Environmental Defense Fund (EDF) and the University Maritime Advisory Services (UMAS) issued a report, highlighting that shipping will fail to tackle its GHG emissions unless it sets rules that truly reflect the climate impact of shipping fuels.
In fact, “Exploring the relevance of ICAO’s Sustainable Aviation Fuels framework for the IMO” report explores how sustainable aviation fuels (SAF) or eligible fuels elements of the International Civil Aviation Organization’s (ICAO’s) market-based climate program, the Carbon Offsetting and Reduction Scheme for International Aviation (CORSIA), could be adopted in the context of shipping.
At the same time, the analysis shows that ICAO’s SAF framework offers “a solid blueprint” for the shipping industry.
As the IMO Initial Strategy strongly encourages the adoption of low and zero-emission fuels, the IMO will need to develop its own framework for evaluating the use of sustainable alternative fuels as a means to meet the GHG targets. While this process took ICAO a considerable period, as a ‘second-mover’ the IMO is well placed to build upon the existing work done by ICAO on SAF.
….EDF and UMAS noted.
According to the report, shipping must adopt a full lifecycle perspective, concerning greenhouse gas emissions, including methane, and ensure accurate calculations of both the direct and indirect impacts of emissions associated with the whole supply chain (extraction/production, transport/distribution and combustion) of the fuel.
The International Maritime Organization and the shipping industry need to put in place the right rules for alternative fuels to truly drive the decarbonisation of the sector and it does not need to start from scratch. The rules recently adopted by ICAO offer valuable lessons and a good starting place for the IMO to chart its course toward a genuinely sustainable shipping sector.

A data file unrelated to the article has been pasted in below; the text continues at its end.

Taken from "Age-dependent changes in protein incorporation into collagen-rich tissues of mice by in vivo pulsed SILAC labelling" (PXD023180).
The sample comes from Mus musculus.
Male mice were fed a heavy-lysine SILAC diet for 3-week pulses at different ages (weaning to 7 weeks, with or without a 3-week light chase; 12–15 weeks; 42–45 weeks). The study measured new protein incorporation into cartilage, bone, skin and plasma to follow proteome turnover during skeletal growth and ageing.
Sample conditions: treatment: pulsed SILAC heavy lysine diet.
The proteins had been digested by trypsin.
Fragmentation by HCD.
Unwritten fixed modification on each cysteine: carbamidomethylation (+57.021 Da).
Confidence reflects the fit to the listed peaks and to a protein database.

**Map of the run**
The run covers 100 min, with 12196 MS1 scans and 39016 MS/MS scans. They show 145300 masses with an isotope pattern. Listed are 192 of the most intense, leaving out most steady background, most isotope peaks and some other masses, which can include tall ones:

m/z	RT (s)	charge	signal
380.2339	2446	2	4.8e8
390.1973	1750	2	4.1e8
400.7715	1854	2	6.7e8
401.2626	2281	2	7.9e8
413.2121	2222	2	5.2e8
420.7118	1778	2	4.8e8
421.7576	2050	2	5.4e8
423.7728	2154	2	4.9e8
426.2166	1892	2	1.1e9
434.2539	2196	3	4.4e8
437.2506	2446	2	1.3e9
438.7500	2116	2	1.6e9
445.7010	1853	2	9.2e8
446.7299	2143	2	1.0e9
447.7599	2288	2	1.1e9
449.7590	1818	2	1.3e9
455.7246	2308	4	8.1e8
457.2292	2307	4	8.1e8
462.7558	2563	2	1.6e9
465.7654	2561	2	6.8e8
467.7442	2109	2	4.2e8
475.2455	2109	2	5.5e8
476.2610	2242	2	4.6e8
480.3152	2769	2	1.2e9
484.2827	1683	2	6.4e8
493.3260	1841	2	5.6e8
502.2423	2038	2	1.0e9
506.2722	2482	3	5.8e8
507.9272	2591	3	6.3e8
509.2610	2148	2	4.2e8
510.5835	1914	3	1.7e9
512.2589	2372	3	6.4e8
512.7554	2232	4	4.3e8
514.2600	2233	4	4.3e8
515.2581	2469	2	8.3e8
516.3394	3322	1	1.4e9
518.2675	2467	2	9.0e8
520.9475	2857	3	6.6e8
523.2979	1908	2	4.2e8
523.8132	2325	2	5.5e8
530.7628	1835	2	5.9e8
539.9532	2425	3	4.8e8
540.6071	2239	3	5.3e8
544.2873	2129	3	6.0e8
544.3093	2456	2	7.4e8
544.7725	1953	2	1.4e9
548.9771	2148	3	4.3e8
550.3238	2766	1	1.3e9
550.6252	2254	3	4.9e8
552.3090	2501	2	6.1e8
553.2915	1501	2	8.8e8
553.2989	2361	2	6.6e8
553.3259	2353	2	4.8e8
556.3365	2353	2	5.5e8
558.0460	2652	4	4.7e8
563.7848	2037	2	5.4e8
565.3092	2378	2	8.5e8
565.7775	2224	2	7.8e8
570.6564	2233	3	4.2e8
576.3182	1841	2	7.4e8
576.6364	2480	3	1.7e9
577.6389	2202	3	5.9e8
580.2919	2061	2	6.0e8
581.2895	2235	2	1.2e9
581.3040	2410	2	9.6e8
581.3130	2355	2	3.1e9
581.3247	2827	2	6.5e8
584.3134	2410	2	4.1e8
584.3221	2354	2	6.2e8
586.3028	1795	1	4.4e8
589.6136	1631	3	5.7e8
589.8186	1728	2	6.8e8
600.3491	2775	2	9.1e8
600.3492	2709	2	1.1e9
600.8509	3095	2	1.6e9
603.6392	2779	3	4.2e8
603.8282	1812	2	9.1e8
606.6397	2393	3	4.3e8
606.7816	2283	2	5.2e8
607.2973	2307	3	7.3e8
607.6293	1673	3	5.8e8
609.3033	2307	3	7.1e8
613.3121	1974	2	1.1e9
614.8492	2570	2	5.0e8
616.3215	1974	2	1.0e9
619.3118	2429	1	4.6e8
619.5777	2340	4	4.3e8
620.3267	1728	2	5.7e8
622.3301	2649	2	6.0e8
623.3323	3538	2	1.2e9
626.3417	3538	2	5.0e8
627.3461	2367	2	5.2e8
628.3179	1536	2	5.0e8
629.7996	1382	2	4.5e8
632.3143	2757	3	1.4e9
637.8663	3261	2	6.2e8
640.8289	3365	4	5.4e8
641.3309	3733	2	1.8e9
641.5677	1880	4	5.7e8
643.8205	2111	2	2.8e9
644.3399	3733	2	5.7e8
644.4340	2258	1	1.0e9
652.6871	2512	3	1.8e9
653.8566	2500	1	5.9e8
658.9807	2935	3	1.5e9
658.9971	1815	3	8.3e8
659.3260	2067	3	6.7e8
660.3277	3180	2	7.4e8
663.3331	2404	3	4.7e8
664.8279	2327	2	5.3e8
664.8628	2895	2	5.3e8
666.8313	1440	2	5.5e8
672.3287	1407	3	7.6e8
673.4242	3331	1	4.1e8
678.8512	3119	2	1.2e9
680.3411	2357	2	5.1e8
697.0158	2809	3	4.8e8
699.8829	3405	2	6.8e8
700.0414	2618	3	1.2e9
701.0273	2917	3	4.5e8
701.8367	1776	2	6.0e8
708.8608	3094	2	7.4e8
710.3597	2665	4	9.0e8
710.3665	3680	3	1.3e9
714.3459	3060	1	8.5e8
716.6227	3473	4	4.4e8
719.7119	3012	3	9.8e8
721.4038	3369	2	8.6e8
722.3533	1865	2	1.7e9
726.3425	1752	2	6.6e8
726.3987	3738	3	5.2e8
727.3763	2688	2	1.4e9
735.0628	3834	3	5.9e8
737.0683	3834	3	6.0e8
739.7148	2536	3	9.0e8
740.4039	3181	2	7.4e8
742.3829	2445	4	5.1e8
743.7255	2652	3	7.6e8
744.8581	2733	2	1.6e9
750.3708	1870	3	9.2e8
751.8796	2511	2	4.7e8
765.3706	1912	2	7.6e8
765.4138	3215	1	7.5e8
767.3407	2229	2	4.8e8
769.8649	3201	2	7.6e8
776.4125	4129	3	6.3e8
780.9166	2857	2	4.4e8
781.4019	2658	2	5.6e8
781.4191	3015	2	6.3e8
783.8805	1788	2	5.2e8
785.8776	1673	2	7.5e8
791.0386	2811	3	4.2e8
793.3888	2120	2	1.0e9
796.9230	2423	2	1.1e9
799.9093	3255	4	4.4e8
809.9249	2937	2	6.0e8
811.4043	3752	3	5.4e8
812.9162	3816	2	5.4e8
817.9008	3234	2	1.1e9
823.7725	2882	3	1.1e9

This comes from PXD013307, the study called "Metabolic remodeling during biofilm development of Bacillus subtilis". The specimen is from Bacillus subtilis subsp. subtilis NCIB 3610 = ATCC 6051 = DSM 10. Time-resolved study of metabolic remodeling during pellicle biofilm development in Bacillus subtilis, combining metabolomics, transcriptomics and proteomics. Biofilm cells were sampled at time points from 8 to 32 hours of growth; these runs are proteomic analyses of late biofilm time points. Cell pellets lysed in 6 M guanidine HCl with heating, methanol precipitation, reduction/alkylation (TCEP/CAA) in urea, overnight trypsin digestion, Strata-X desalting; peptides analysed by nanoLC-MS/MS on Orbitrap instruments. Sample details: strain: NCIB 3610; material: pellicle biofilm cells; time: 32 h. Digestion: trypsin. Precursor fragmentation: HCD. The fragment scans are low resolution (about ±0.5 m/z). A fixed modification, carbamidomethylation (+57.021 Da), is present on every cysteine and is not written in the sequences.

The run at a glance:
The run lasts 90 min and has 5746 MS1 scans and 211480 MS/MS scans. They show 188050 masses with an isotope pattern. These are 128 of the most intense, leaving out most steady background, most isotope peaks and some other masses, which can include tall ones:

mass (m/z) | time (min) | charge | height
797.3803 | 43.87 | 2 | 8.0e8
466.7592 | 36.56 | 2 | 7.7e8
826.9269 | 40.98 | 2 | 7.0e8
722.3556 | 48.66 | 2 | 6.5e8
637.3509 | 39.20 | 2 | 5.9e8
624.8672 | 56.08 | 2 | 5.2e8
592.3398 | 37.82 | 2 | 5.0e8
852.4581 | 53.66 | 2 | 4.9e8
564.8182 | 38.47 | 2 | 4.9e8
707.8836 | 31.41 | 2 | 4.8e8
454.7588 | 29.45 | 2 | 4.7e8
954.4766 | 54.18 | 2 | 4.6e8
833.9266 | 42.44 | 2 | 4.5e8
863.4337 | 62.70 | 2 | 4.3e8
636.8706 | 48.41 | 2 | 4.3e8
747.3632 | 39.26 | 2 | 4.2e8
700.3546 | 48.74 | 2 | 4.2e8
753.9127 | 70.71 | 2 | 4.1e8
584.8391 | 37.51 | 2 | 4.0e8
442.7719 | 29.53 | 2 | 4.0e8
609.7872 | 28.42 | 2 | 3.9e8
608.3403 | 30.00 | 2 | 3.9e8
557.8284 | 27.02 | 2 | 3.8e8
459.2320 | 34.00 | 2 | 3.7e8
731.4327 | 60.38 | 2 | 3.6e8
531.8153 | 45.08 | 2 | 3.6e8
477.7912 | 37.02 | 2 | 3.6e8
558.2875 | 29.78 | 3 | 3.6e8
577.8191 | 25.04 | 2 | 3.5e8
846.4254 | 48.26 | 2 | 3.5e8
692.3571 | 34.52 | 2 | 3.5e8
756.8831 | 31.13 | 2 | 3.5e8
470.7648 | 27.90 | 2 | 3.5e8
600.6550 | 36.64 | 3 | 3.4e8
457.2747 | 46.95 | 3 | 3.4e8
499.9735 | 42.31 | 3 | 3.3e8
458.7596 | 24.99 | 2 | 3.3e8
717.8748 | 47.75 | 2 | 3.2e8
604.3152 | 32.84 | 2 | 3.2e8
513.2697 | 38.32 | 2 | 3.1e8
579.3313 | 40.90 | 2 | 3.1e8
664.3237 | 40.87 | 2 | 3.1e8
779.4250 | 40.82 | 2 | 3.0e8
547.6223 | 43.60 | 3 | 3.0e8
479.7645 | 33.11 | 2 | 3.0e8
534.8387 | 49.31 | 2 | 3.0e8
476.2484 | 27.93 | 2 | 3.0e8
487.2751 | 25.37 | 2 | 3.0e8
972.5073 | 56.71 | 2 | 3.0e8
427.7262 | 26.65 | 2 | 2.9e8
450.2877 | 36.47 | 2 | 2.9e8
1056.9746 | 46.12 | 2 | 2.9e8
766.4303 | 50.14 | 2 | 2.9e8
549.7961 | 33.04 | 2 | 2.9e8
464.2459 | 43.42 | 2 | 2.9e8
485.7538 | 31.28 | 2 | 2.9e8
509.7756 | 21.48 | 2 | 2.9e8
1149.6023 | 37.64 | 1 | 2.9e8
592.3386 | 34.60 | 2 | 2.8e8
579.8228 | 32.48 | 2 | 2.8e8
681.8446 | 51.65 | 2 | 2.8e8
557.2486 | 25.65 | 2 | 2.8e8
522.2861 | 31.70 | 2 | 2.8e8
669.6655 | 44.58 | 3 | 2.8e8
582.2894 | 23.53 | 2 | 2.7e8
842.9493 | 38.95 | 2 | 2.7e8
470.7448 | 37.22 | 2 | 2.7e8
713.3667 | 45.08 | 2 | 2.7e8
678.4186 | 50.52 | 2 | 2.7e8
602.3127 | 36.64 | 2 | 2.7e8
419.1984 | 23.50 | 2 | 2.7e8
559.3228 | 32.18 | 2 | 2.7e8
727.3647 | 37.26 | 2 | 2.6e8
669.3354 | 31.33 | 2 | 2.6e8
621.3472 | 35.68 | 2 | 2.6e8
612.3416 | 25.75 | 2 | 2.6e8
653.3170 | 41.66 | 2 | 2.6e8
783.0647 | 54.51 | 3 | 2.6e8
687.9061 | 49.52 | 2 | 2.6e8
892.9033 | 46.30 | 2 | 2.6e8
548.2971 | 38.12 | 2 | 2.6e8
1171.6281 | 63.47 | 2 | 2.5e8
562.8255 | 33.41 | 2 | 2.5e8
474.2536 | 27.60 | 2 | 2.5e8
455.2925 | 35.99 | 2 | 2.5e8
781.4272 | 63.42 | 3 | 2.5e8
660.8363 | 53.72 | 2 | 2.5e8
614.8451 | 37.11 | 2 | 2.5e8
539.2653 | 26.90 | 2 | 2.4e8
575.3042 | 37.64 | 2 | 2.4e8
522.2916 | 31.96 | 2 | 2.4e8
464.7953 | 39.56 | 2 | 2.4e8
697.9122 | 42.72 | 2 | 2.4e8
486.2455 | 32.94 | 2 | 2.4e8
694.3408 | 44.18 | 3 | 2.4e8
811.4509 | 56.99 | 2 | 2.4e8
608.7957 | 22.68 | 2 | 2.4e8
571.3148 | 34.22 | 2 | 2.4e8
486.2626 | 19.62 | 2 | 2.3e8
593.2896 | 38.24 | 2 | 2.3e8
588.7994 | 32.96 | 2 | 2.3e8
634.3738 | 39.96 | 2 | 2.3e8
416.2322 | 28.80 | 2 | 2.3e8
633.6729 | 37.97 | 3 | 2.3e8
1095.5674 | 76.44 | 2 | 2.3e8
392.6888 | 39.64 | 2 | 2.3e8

….as Aoife O’Leary, Director with the Environmental Defense Fund said.
What is more, the report calls IMO to adopt strict rules on transparency and ensure that shipping companies accurately report their emissions, and don’t double count emission reductions.
Shipping, as aviation, should ensure that all the emissions from a fuel – from the production to the distribution to the combustion itself – are accounted for if we are to understand the real climate impact. A meaningful policy must incentivise a fair, sustainable and non-perverse shift away from fossil and avoid the risk that emissions are simply shifted elsewhere. Getting this right is mission critical to the shipping industry’s decarbonisation pathway.
…Dr Nishatabbas Rehmatulla, Senior Researcher, UCL and Principal Consultant, UMAS concluded.
Explore the report herebelow